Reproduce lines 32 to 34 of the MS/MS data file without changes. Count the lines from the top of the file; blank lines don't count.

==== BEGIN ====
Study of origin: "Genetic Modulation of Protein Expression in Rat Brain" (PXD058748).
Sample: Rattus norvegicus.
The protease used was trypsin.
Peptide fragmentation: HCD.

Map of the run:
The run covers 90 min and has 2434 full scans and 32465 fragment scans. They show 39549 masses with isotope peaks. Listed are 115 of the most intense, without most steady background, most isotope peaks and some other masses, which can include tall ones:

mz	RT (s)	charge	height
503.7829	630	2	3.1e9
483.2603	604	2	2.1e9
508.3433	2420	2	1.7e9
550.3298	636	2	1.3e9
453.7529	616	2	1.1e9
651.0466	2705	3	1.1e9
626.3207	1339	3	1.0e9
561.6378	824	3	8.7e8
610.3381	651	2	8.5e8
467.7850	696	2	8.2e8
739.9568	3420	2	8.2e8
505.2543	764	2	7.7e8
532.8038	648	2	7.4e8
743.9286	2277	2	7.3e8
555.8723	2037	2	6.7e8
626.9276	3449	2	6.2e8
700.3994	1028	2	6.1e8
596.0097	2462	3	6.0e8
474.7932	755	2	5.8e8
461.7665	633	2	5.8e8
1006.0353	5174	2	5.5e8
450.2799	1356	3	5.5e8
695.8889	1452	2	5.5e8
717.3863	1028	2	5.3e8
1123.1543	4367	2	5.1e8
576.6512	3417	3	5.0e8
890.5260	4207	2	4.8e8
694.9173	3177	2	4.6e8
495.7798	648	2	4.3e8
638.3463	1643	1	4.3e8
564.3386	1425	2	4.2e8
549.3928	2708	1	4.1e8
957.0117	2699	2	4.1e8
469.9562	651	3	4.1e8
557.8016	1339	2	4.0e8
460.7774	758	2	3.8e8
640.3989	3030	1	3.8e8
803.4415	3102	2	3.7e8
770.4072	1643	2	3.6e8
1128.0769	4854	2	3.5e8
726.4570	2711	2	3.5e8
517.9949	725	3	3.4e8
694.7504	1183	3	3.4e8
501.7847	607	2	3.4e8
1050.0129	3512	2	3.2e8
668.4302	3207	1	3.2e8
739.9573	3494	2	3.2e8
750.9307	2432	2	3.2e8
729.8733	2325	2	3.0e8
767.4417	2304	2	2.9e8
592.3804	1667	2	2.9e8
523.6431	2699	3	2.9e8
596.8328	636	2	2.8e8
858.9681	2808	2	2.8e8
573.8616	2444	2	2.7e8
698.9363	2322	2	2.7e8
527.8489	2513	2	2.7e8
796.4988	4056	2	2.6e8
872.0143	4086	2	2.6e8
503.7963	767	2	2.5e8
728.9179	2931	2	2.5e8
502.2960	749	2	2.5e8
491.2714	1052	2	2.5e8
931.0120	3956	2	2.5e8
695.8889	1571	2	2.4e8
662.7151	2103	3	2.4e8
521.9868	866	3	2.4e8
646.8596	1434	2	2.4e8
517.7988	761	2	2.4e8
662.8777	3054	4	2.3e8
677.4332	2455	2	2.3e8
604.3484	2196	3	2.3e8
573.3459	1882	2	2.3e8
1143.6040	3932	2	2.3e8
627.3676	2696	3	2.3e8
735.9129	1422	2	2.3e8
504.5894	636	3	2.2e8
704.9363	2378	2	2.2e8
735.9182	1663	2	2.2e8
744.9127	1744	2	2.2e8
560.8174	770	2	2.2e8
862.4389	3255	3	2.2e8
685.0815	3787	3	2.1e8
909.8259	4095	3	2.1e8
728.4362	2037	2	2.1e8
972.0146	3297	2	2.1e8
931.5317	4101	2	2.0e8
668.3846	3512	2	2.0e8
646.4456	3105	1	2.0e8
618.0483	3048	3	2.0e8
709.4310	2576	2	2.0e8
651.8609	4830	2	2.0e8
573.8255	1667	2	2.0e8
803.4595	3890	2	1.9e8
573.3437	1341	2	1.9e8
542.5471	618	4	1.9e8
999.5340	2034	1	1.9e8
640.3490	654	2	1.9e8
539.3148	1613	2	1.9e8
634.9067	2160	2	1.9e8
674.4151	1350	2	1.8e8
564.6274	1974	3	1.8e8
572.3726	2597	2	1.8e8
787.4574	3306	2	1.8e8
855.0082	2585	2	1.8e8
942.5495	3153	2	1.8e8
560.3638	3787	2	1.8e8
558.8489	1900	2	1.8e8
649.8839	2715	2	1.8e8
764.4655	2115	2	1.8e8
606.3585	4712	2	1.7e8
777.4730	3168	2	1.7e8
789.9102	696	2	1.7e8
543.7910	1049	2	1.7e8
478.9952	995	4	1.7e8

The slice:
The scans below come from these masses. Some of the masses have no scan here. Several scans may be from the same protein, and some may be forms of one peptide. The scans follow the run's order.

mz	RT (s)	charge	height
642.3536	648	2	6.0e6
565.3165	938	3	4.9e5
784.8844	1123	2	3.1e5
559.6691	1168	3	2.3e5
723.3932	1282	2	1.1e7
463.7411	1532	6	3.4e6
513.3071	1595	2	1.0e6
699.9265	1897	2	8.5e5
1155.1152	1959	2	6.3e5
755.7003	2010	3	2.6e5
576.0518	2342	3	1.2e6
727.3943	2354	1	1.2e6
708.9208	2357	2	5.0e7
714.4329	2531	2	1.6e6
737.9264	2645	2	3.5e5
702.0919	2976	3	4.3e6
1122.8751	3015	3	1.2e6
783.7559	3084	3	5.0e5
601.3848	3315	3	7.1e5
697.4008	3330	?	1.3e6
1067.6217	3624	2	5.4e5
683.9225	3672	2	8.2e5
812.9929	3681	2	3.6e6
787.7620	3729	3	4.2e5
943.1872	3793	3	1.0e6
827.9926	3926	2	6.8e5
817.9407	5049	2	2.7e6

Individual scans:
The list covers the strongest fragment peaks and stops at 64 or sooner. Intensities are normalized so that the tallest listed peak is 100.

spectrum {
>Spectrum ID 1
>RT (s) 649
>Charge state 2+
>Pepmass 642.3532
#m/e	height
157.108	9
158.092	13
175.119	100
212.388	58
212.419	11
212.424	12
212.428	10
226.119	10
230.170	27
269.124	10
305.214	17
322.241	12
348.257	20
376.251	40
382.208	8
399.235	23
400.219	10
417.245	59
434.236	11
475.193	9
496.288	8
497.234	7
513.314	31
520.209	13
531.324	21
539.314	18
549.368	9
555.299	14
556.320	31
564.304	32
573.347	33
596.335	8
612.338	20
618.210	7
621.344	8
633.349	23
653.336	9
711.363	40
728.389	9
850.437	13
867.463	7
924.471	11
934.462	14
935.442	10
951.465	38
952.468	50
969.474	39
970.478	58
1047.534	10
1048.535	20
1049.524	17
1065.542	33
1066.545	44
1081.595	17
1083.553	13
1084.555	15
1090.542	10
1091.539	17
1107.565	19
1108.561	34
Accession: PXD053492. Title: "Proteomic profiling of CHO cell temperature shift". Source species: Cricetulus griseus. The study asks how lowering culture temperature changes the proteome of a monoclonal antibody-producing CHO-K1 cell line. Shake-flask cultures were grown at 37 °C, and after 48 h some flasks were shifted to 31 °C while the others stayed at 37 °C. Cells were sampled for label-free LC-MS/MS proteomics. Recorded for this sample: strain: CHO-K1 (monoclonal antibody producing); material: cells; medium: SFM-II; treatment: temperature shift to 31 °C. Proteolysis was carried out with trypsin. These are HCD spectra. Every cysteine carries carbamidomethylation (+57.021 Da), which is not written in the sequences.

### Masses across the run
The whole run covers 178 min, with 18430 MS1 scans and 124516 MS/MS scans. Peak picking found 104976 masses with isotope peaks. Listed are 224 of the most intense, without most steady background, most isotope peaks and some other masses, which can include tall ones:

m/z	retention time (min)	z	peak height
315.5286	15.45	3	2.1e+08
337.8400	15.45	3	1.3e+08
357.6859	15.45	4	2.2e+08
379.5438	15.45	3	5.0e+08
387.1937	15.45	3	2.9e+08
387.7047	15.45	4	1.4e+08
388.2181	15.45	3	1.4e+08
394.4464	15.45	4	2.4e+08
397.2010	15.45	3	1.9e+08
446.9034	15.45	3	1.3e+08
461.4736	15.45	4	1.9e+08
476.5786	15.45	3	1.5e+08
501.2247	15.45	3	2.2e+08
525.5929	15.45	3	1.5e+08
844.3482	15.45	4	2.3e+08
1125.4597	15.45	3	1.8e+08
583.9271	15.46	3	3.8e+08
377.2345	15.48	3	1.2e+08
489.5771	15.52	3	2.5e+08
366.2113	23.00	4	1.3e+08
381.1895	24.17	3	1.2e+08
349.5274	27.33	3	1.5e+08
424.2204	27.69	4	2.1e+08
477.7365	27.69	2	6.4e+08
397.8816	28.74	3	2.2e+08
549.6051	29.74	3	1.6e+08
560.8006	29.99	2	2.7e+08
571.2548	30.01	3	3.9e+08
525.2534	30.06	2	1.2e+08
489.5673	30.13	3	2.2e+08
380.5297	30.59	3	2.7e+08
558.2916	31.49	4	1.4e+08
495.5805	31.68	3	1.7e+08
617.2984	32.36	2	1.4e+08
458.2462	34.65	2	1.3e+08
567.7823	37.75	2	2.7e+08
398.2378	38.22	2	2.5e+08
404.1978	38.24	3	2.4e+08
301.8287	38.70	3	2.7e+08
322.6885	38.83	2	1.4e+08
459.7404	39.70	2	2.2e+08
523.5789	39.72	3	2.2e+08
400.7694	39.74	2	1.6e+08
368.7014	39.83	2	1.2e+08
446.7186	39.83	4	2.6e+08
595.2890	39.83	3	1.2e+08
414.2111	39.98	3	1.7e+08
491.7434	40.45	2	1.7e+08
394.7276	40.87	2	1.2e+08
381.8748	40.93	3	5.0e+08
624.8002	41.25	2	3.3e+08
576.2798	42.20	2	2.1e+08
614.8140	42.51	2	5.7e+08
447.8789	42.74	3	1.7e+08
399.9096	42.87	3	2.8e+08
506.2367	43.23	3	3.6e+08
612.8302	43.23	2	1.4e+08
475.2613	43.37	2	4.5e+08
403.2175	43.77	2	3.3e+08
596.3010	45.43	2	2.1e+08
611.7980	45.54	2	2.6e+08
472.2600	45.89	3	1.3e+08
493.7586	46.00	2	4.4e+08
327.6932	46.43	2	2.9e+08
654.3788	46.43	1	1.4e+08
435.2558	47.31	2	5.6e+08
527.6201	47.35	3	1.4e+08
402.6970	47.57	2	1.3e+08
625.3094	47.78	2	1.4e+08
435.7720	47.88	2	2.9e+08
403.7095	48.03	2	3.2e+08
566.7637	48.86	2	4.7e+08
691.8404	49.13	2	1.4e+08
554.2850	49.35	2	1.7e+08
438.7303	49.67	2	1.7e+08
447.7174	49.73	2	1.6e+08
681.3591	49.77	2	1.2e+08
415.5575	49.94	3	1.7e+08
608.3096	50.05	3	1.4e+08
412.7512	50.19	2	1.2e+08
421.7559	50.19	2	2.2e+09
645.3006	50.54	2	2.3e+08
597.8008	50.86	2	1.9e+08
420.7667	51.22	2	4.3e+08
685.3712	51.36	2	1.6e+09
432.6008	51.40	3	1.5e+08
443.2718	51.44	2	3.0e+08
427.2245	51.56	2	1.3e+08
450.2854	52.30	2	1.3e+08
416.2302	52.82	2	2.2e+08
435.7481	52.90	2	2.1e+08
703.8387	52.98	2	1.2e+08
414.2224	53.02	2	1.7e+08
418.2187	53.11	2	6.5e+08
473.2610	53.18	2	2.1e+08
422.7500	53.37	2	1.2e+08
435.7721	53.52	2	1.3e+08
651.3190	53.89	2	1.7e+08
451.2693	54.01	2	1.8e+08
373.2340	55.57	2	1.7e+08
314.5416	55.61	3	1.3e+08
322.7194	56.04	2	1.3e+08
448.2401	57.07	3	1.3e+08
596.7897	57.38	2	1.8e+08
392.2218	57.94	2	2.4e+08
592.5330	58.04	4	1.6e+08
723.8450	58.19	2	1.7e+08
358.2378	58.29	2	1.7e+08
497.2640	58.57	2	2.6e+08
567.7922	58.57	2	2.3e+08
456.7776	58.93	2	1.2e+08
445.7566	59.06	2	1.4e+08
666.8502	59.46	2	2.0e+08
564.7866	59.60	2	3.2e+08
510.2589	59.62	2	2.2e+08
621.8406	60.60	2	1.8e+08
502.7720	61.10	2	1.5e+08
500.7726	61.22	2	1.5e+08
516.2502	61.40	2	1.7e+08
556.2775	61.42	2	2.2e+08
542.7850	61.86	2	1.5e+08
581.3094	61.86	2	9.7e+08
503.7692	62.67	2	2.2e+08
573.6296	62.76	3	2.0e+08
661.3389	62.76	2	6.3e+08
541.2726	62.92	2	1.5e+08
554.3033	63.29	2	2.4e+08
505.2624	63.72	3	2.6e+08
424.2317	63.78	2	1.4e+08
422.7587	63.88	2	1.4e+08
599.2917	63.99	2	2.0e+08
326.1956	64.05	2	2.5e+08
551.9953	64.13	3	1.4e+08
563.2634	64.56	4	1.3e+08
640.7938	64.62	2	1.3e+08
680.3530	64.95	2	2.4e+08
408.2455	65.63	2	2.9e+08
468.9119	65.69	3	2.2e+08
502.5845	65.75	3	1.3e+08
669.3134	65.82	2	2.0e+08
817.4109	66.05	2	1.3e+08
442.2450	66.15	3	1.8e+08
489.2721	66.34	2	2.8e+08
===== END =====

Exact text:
1123.1543	4367	2	5.1e8
576.6512	3417	3	5.0e8
890.5260	4207	2	4.8e8